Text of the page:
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VIPs Are Venturing Into Crypto, but Many Advisors Still Hesitate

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What You Need to Know

  • The recent launch of the Onramp Invest platform could help attract more RIAs to crypto.
  • But challenges, including the SEC delaying approval of cryptocurrency ETFs, continue to persist.
  • Crypto is also still too risky to recommend to clients, says, Andrew Graham, a managing partner at Jackson Square Capital.

The launch in late May of Onramp Invest — with Ritholtz Wealth Management as an initial investor — and Dynasty Financial Partners rolling out its first crypto options for its advisors could help persuade more RIAs and other advisors to start offering cryptocurrency to their clients.

But ongoing challenges, including the Securities and Exchange Commission postponing a decision on approval of the first Bitcoin exchange-traded fund — continue to cause hesitation among advisors, RIA firm executives and industry experts told ThinkAdvisor.

Onramp is a crypto-asset integration platform for financial advisors led by investment advisor Tyrone Ross. It is championed by a number of prominent figures in the advisory industry; it lists Danielle Fava of Envestnet, Jamie Hopkins of Carson Group, Jason Wenk of Altruist, Douglas Boneparth of Bone Fide Wealth and Anthony Stich of Advicent among its advisors and investors.

Dynasty, for its part, has teamed with Eaglebrook Advisors to offer Bitcoin and other digital asset investment strategies to its network of independent advisory firms.

Movement, but Slowly

“I think the Onramp platform will make it easier for those advisors who want to get their clients allocated to crypto to do so,” according to Joel Bruckenstein, head of Technology Tools for Today (T3).

“Based upon our experience last year when we had Ric Edelman,” founder of Edelman Financial Engines, “organize a half-day seminar on crypto, it seems to me like there is movement in that direction, but it has been slow to date,” Bruckenstein told ThinkAdvisor by email Tuesday.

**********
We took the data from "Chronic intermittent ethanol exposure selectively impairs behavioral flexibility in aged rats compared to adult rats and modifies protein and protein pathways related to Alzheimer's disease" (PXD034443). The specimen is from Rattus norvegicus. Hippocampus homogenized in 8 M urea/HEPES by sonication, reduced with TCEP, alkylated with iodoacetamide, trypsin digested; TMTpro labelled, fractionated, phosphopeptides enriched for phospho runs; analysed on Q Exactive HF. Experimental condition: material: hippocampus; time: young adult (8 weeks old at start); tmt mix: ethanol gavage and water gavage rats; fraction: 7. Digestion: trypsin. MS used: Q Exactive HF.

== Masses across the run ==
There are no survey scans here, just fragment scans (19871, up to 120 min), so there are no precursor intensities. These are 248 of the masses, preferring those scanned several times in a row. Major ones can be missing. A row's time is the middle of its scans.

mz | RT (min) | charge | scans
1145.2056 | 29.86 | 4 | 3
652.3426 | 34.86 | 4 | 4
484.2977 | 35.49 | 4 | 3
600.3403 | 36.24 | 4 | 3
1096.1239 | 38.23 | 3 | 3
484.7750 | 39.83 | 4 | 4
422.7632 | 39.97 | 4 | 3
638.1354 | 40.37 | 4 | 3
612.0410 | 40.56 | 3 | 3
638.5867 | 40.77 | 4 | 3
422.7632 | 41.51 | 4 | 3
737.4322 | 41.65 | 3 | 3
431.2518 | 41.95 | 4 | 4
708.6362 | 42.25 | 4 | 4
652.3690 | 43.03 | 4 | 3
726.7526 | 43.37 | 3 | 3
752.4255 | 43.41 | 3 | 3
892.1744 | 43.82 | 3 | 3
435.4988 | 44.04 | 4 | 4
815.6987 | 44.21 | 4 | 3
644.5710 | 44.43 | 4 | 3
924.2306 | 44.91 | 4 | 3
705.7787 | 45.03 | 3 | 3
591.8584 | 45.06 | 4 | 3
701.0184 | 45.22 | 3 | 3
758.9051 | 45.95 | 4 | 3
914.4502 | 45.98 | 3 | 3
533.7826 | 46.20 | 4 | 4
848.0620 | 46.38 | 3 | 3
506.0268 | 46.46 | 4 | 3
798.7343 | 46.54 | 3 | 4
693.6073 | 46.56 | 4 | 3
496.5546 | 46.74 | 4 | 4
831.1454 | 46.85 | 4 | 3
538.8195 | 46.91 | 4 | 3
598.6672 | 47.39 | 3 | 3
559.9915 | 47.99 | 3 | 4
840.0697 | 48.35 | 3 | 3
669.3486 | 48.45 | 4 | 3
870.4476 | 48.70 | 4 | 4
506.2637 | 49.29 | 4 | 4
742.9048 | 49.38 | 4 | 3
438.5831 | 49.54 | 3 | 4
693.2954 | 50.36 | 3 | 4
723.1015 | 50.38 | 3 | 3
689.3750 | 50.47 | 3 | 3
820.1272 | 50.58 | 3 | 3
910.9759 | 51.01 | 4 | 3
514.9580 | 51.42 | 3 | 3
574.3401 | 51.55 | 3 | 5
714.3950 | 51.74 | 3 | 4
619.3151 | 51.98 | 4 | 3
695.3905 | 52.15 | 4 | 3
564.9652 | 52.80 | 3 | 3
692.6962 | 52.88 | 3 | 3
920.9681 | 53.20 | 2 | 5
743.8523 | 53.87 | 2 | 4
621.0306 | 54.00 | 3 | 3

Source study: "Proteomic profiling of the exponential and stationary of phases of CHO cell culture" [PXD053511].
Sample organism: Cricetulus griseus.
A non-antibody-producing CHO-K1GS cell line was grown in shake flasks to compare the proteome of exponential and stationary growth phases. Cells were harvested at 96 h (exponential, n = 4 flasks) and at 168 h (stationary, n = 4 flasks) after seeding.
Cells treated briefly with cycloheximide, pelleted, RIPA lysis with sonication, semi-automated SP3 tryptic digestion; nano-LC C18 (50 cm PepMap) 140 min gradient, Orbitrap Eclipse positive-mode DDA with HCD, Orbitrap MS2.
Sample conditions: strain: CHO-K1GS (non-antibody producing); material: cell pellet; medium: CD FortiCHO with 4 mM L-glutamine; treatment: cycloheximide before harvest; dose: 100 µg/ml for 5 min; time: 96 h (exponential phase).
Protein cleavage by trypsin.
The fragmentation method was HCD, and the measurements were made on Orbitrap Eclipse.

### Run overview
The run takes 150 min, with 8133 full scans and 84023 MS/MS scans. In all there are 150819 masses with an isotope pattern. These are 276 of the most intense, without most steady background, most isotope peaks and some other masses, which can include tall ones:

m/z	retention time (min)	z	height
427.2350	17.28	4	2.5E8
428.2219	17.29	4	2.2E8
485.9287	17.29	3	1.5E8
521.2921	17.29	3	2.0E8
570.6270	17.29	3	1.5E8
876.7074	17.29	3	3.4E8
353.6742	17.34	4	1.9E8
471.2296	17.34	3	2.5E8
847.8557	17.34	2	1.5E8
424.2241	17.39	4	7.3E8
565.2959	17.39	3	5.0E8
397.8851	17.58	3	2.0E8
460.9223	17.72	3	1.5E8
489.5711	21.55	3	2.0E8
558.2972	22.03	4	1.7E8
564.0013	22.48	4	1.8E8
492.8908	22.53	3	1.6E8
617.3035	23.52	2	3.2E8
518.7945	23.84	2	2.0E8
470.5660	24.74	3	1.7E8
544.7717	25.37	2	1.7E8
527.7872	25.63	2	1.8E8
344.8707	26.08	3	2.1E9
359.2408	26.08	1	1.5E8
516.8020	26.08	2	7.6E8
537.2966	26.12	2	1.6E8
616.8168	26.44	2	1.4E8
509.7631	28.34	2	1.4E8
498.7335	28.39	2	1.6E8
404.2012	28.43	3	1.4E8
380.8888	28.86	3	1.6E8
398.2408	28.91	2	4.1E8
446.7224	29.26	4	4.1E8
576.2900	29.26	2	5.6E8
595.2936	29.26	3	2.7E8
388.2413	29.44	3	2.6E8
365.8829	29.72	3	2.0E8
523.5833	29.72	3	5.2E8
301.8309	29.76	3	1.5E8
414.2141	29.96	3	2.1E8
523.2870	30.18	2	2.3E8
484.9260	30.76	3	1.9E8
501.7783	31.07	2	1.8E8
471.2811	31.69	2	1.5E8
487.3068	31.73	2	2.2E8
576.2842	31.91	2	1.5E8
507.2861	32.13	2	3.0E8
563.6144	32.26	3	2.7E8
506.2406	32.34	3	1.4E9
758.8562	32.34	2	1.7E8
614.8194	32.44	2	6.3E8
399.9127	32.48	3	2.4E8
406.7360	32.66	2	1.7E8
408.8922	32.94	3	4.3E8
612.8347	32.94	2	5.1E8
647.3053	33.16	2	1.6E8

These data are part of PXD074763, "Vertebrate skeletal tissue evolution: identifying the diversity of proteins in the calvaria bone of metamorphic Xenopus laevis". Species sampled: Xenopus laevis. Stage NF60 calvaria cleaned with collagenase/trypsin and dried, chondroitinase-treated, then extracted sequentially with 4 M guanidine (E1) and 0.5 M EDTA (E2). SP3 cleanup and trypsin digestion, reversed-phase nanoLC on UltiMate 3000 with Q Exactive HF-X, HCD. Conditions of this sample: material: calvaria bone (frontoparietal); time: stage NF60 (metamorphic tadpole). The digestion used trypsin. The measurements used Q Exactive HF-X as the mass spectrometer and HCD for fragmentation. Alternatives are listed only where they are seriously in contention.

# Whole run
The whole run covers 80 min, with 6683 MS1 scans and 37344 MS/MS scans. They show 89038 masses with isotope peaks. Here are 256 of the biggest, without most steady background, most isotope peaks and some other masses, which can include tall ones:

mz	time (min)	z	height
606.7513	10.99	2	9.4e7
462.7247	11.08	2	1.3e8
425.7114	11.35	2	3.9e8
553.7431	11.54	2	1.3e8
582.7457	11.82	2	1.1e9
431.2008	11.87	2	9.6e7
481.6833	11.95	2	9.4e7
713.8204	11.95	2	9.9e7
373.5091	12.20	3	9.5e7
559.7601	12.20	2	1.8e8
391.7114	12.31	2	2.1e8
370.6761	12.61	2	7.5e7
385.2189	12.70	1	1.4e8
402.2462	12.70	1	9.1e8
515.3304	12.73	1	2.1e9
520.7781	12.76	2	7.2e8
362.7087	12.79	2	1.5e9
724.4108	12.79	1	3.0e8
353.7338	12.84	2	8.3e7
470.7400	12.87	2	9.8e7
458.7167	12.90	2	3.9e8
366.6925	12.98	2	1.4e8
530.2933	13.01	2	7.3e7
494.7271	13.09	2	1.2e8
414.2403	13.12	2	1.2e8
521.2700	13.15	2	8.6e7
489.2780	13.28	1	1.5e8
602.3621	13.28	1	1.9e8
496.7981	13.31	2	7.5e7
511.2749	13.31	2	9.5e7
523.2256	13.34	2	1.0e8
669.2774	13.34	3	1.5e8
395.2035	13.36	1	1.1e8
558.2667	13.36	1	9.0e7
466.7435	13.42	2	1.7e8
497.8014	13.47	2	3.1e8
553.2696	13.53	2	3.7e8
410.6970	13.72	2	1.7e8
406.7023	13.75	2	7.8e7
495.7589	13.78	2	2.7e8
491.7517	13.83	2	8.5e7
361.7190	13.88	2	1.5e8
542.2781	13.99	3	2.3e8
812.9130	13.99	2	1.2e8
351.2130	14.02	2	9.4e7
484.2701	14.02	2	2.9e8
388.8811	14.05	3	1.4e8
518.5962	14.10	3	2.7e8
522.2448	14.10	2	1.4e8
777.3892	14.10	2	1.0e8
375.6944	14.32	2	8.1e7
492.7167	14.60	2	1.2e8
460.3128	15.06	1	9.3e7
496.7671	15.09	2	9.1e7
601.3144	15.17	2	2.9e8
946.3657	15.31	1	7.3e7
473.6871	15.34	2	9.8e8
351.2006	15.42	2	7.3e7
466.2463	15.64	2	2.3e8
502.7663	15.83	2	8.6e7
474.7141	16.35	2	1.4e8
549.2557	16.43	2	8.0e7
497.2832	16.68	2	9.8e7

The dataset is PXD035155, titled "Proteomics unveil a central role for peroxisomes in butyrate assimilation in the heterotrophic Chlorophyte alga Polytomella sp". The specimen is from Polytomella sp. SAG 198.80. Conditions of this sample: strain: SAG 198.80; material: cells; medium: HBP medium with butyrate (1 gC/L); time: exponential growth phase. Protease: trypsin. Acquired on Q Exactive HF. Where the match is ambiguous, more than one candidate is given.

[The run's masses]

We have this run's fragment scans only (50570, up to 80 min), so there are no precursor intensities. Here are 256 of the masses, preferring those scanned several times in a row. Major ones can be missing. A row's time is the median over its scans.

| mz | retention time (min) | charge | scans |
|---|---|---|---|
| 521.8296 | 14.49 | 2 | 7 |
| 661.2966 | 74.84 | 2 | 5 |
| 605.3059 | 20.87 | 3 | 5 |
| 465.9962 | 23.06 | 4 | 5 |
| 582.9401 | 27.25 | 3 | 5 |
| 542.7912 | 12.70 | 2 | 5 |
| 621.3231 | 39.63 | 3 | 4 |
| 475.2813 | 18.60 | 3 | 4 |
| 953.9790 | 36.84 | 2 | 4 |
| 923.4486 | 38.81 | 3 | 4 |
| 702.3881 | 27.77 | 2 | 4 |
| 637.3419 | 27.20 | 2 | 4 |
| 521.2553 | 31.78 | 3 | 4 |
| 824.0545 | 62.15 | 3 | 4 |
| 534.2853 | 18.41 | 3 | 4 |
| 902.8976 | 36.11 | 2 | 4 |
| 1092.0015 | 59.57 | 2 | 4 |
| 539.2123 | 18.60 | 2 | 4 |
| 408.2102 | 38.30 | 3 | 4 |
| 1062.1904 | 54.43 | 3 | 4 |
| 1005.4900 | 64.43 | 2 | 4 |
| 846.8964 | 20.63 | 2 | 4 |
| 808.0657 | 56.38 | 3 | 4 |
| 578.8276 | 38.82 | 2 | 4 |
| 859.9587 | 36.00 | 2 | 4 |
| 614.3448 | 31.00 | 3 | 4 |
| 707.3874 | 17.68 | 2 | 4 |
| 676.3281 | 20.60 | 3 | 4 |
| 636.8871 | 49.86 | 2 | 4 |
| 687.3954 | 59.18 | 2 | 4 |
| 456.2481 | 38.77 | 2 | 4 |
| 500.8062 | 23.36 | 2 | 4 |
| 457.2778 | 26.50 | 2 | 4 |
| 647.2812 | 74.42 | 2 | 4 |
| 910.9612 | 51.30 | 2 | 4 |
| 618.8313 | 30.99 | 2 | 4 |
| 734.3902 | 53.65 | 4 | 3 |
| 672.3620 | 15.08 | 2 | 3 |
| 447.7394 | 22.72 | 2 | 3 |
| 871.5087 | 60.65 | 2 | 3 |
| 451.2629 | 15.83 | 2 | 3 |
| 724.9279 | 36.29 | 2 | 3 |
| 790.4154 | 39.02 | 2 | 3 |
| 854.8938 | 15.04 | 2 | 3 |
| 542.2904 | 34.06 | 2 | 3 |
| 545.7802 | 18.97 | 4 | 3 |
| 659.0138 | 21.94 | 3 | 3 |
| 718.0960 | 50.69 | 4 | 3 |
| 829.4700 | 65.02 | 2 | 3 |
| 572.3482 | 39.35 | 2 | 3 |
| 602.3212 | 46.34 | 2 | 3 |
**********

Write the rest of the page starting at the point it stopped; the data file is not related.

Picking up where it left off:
“Most advisors are a conservative bunch, and it takes time for newer ideas to get fully vetted and accepted in the marketplace,” he pointed out.

In addition, “more education is needed” in the advisor sector, he said. “I think when the SEC starts approving crypto ETFs it will lend further legitimacy to crypto as an asset class.”

Meanwhile, Timothy Welsh, president, CEO and founder of consulting firm Nexus Strategy, said he believes “when industry leaders like Dynasty and Ritholtz embrace something new, then that portends well for the future.”

But, echoing Bruckenstein, he said: “The RIA industry has always been a conservative, ‘fast follower’ marketplace. RIAs want to wait and see if a new trend or approach has staying power, and doesn’t blow anyone up.”

His prediction: “Once there are some credible firms that have passed the guinea pig stage, then look for broader adoption. In this case, crypto has so many unknowns still that it does take time, but inevitably, RIAs and the ecosystem that supports them will customize solutions and then it is off to the races.”

Waiting on the SEC

More optimistic was Tommy Marshall, executive director at Georgia Fintech Academy, who also pointed to the significance of SEC approval of crypto ETFs.

“I think that we will continue to see more and more RIAs offer cryptocurrency investing capabilities for clients,” he predicted. “One simple reason is that sophisticated clients are asking that this type of investment be available in the portfolio.”